How diet can help control the itch of eczema

October 9, 2015

Eczema is a common skin condition sometimes caused by exposure to certain foods and the environment. Eczema is usually at its worst in winter. The dry, cold air triggers intense itching that no amount of scratching can stop. Here's what you should know about eczema and how diet can help alleviate the symptoms.

How diet can help control the itch of eczema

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What is eczema?

Eczema is an itchy, scaly rash often caused by sensitivity to foods, certain chemicals or environmental conditions such as dryness. The rash itself is not always a true allergic reaction, but an immune system reaction to a normally harmless substance.

  • Symptoms vary and can appear anywhere from a few minutes to several hours after exposure to the offending food or substance.
  • Eczema runs in families, often along with a tendency to develop asthma, hay fever or hives.

The usual response is to scratch the itchy skin until it is raw, broken and occasionally bleeding. Unfortunately, no amount of scratching can soothe the itch.

The role of diet

Certain foods can trigger the symptoms of eczema. Common culprits include eggs, dairy products, seafood, walnuts and pecans. If you believe your eczema is caused by specific foods, it's important to be tested for food allergies by a qualified healthcare provider. Otherwise, you may be limiting your diet unnecessarily and not getting the nutrition your body needs.

  • Although cow's milk can potentially cause eczema in babies and small children, they may possibly be able to tolerate goat's milk or soy-based products.
  • Because children need calcium and other nutrients to fuel their growing bodies, consult with a registered dietician, nutritionist or paediatrician before reducing or eliminating dairy products from your child's diet.
  • Some children outgrow their sensitivities by around the age of six, while others have lifelong recurrences.

Foods that can help soothe the symptoms

There are steps you can take to control this irritating condition, under the supervision of a qualified healthcare provider. Other things that may help you to avoid an eczema outbreak include:

Consume more antioxidants
Dryness may cause eczema by triggering the formation of free radicals and therefore may be countered by antioxidants.

  • Preliminary studies indicate that foods rich in beta carotene can improve the symptoms of eczema. Brightly coloured fruits and vegetables including apricots, squash, mangoes, carrots, pumpkin and sweet potatoes are good sources of beta carotene.

Eat foods rich in essential fatty acids
Vegetable oils, fatty fish and flaxseed may decrease swelling by helping to generate hormone-like substances called prostaglandins, which reduce inflammation.

  • Primrose oil is another excellent source of essential fatty acids.
  • In one study, patients found that their symptoms improved when they took supplements of evening primrose oil, which is rich in an essential fatty acid called gamma linolenic acid.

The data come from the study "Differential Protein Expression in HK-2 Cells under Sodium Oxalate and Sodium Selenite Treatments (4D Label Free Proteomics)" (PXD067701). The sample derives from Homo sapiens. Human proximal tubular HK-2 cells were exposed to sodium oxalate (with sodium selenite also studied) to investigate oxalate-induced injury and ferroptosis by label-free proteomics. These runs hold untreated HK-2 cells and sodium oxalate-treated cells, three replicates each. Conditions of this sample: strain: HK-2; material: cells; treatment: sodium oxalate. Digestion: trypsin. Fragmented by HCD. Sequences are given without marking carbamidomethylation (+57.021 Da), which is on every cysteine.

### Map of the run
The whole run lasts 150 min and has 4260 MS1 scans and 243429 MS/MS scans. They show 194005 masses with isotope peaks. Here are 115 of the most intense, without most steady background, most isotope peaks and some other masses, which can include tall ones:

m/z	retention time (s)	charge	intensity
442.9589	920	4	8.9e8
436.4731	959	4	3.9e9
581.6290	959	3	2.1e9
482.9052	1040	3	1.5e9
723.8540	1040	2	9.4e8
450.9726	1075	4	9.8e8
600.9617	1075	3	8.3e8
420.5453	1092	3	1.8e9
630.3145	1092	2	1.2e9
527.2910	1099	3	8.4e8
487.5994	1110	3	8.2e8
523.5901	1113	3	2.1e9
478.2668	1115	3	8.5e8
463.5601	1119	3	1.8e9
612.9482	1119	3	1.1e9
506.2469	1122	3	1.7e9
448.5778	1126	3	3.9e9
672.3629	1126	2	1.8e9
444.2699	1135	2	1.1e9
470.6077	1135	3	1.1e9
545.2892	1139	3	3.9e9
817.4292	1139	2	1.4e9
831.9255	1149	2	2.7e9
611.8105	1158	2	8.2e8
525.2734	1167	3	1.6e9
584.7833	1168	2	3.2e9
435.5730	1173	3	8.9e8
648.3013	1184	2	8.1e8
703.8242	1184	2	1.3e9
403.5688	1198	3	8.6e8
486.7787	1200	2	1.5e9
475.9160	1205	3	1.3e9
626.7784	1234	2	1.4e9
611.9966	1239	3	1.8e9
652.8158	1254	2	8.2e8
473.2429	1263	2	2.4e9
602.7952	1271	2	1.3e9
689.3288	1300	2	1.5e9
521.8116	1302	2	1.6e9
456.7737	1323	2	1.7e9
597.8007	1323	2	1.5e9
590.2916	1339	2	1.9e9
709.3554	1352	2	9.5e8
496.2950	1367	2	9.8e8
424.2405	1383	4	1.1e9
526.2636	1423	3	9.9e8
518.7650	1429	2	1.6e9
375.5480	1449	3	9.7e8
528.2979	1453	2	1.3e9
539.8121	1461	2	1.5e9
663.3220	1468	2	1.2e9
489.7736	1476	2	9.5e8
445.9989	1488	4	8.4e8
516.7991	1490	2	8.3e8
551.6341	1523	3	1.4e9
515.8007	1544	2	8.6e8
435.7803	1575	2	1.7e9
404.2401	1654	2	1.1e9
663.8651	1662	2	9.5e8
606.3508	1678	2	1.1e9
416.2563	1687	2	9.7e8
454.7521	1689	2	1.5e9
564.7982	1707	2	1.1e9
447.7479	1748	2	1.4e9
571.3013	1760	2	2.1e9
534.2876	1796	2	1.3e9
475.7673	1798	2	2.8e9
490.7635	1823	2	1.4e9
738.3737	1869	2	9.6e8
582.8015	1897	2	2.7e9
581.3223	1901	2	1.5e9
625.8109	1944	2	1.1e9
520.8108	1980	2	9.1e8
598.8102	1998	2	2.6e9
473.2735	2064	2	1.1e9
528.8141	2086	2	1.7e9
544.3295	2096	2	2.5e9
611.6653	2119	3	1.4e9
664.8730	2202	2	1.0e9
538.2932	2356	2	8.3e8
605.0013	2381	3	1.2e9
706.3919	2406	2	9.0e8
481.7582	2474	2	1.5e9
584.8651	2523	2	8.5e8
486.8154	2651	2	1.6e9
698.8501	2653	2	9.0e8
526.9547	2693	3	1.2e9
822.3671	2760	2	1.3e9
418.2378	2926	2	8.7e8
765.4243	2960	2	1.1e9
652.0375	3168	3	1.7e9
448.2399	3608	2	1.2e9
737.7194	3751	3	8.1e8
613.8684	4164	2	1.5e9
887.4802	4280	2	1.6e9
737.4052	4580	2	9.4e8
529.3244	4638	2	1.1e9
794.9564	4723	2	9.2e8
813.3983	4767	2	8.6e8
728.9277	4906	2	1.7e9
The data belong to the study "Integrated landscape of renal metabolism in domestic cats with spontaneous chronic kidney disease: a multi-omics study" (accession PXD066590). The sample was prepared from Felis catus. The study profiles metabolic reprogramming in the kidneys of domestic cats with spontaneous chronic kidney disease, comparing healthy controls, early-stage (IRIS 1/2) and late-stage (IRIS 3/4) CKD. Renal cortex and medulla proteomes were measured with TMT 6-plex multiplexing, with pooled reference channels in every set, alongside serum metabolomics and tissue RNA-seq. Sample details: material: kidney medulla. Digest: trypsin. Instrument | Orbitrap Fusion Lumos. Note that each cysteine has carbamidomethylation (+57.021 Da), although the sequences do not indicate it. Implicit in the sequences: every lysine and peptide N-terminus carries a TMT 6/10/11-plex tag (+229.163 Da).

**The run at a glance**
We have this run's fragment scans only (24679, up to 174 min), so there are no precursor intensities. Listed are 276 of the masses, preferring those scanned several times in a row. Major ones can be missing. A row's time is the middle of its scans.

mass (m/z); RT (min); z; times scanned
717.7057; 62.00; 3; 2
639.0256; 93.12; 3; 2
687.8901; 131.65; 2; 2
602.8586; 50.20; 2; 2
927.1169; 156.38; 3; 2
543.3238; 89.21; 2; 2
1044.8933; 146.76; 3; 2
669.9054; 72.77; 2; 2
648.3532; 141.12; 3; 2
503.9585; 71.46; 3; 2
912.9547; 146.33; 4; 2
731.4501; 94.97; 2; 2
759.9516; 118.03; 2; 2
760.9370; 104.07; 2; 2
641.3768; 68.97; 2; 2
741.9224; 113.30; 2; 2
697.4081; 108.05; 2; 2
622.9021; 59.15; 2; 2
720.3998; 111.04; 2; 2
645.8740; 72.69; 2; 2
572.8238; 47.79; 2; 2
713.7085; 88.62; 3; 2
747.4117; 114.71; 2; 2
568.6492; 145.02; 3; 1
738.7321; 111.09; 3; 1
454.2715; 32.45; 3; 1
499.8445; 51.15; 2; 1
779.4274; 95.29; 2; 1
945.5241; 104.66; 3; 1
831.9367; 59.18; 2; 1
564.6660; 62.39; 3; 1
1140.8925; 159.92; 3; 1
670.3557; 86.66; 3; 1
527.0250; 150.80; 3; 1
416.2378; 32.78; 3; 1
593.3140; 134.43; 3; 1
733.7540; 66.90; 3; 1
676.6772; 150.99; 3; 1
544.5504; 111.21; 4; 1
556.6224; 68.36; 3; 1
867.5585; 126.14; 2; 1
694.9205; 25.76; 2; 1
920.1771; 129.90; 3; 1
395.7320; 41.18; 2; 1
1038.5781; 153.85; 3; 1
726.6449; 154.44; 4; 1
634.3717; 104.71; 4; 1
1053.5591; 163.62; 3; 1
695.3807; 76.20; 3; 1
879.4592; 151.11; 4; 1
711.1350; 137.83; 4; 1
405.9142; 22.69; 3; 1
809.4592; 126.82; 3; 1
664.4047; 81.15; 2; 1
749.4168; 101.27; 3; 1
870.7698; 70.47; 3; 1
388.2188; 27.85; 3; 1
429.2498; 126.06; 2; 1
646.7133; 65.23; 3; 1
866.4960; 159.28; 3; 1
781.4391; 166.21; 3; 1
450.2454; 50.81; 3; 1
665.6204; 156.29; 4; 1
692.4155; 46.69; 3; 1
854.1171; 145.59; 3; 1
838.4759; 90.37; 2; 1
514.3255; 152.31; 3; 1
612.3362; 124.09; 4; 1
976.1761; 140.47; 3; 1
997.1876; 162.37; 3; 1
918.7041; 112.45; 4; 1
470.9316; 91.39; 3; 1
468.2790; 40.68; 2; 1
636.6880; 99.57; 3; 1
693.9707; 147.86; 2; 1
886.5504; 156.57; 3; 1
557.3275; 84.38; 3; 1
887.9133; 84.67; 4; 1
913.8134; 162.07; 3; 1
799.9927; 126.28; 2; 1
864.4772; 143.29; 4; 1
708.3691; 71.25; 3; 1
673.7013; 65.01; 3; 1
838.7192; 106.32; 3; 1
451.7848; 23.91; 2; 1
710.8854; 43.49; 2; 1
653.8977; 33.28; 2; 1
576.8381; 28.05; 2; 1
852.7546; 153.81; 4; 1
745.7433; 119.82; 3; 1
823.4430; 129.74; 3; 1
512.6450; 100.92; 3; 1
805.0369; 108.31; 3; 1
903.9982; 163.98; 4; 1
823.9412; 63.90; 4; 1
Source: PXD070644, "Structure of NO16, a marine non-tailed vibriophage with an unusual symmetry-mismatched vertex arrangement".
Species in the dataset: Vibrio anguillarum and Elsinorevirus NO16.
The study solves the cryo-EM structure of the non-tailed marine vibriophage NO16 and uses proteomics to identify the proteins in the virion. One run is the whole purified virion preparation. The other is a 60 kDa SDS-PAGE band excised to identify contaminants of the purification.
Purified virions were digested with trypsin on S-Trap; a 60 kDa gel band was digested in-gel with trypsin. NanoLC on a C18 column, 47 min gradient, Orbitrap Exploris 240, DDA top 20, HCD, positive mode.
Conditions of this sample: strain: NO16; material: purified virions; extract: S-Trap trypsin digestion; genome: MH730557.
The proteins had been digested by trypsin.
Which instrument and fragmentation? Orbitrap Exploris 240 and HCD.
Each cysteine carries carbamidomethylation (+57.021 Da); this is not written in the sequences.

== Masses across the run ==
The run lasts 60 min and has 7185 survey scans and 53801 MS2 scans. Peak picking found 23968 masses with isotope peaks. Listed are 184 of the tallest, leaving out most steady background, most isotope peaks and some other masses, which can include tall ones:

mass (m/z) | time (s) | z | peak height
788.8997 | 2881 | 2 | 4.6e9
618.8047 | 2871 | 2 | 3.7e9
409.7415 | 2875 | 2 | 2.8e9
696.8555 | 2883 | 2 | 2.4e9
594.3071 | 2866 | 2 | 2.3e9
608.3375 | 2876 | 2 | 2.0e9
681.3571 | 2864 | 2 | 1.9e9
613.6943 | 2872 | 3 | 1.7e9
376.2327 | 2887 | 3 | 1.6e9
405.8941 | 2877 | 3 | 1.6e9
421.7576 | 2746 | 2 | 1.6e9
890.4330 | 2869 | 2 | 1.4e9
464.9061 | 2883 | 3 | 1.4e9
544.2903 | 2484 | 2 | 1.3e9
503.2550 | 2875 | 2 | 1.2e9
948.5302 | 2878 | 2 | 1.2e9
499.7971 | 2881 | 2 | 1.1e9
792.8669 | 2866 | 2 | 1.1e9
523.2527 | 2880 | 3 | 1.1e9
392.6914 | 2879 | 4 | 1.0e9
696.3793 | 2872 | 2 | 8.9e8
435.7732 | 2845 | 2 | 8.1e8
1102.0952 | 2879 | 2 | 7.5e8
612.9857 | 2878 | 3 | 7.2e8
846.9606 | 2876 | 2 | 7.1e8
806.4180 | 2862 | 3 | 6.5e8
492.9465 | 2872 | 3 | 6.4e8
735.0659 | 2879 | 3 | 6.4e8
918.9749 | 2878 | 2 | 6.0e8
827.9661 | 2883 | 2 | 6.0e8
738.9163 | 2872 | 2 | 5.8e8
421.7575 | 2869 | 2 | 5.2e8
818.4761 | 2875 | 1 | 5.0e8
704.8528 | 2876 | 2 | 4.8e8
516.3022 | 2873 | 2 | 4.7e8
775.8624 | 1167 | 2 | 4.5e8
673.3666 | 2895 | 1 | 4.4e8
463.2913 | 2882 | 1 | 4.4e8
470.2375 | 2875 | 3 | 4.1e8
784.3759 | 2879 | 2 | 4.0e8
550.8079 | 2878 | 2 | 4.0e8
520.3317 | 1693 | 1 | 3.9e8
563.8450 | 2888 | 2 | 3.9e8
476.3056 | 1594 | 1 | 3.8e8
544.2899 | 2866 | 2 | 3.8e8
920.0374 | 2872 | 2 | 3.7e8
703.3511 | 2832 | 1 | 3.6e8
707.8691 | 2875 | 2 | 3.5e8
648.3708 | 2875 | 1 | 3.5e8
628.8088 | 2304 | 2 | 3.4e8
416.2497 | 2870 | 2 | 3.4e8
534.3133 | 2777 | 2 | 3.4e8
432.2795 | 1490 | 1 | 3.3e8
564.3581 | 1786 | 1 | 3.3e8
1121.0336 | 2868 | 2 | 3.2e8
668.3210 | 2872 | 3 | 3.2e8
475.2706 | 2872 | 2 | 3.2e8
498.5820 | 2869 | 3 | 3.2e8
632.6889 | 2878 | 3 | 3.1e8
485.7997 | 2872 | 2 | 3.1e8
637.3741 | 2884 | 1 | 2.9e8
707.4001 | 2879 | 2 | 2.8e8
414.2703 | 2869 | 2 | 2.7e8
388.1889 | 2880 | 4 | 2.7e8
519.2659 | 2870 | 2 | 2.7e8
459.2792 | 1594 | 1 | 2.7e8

Get lots of vitamin B6
Some researchers believe a diet rich in vitamin B6 protects against sensitivity rashes.

  • Good sources include vegetable oil, eggs, oily fish, legumes, brown rice, wheat germ and leafy green vegetables.

Environmental triggers

Chemicals in the environment could potentially trigger the symptoms of eczema more often than foods. Common offenders include nickel (often used for making costume jewelry) and latex, which is found in household and industrial rubber gloves.

In general
People in certain jobs are at high risk for developing eczema.

  • Acrylic adhesives are a possible source of irritation for manicurists and their customers; dental technicians and people who build models as a hobby.
  • Athletes sometimes suffer from skin rashes on the feet caused by the adhesives used in bonding running shoes. Buying another brand of running shoes may sometimes solve the problem.

Woollen clothing worn next to the skin can cause a rash to appear.

  • People sensitive to wool should also try to avoid lanolin-based skin-care products, as lanolin is a natural oil that is found in wool.

If your rash is worse in either hot or very cold weather, avoid extremes of temperature.

  • In cold winter weather always wear gloves, even if you're only dashing out to the car to get to work. In the summertime, use talcum powder on your hands to help keep them as perspiration-free as possible.

If possible, buy only soaps, detergents and toilet papers that are free of dyes and perfumes.

  • Sometimes dyes and perfumes can irritate sensitive skin.

Eczema is a bothersome condition that isn't helped by scratching. However, by limiting your contact with known triggers (which might include certain foods you eat)  and consulting with your doctor for additional treatment options, you can help to get it under control.

The material on this website is provided for entertainment, informational and educational purposes only and should never act as a substitute to the advice of an applicable professional. Use of this website is subject to our terms of use and privacy policy.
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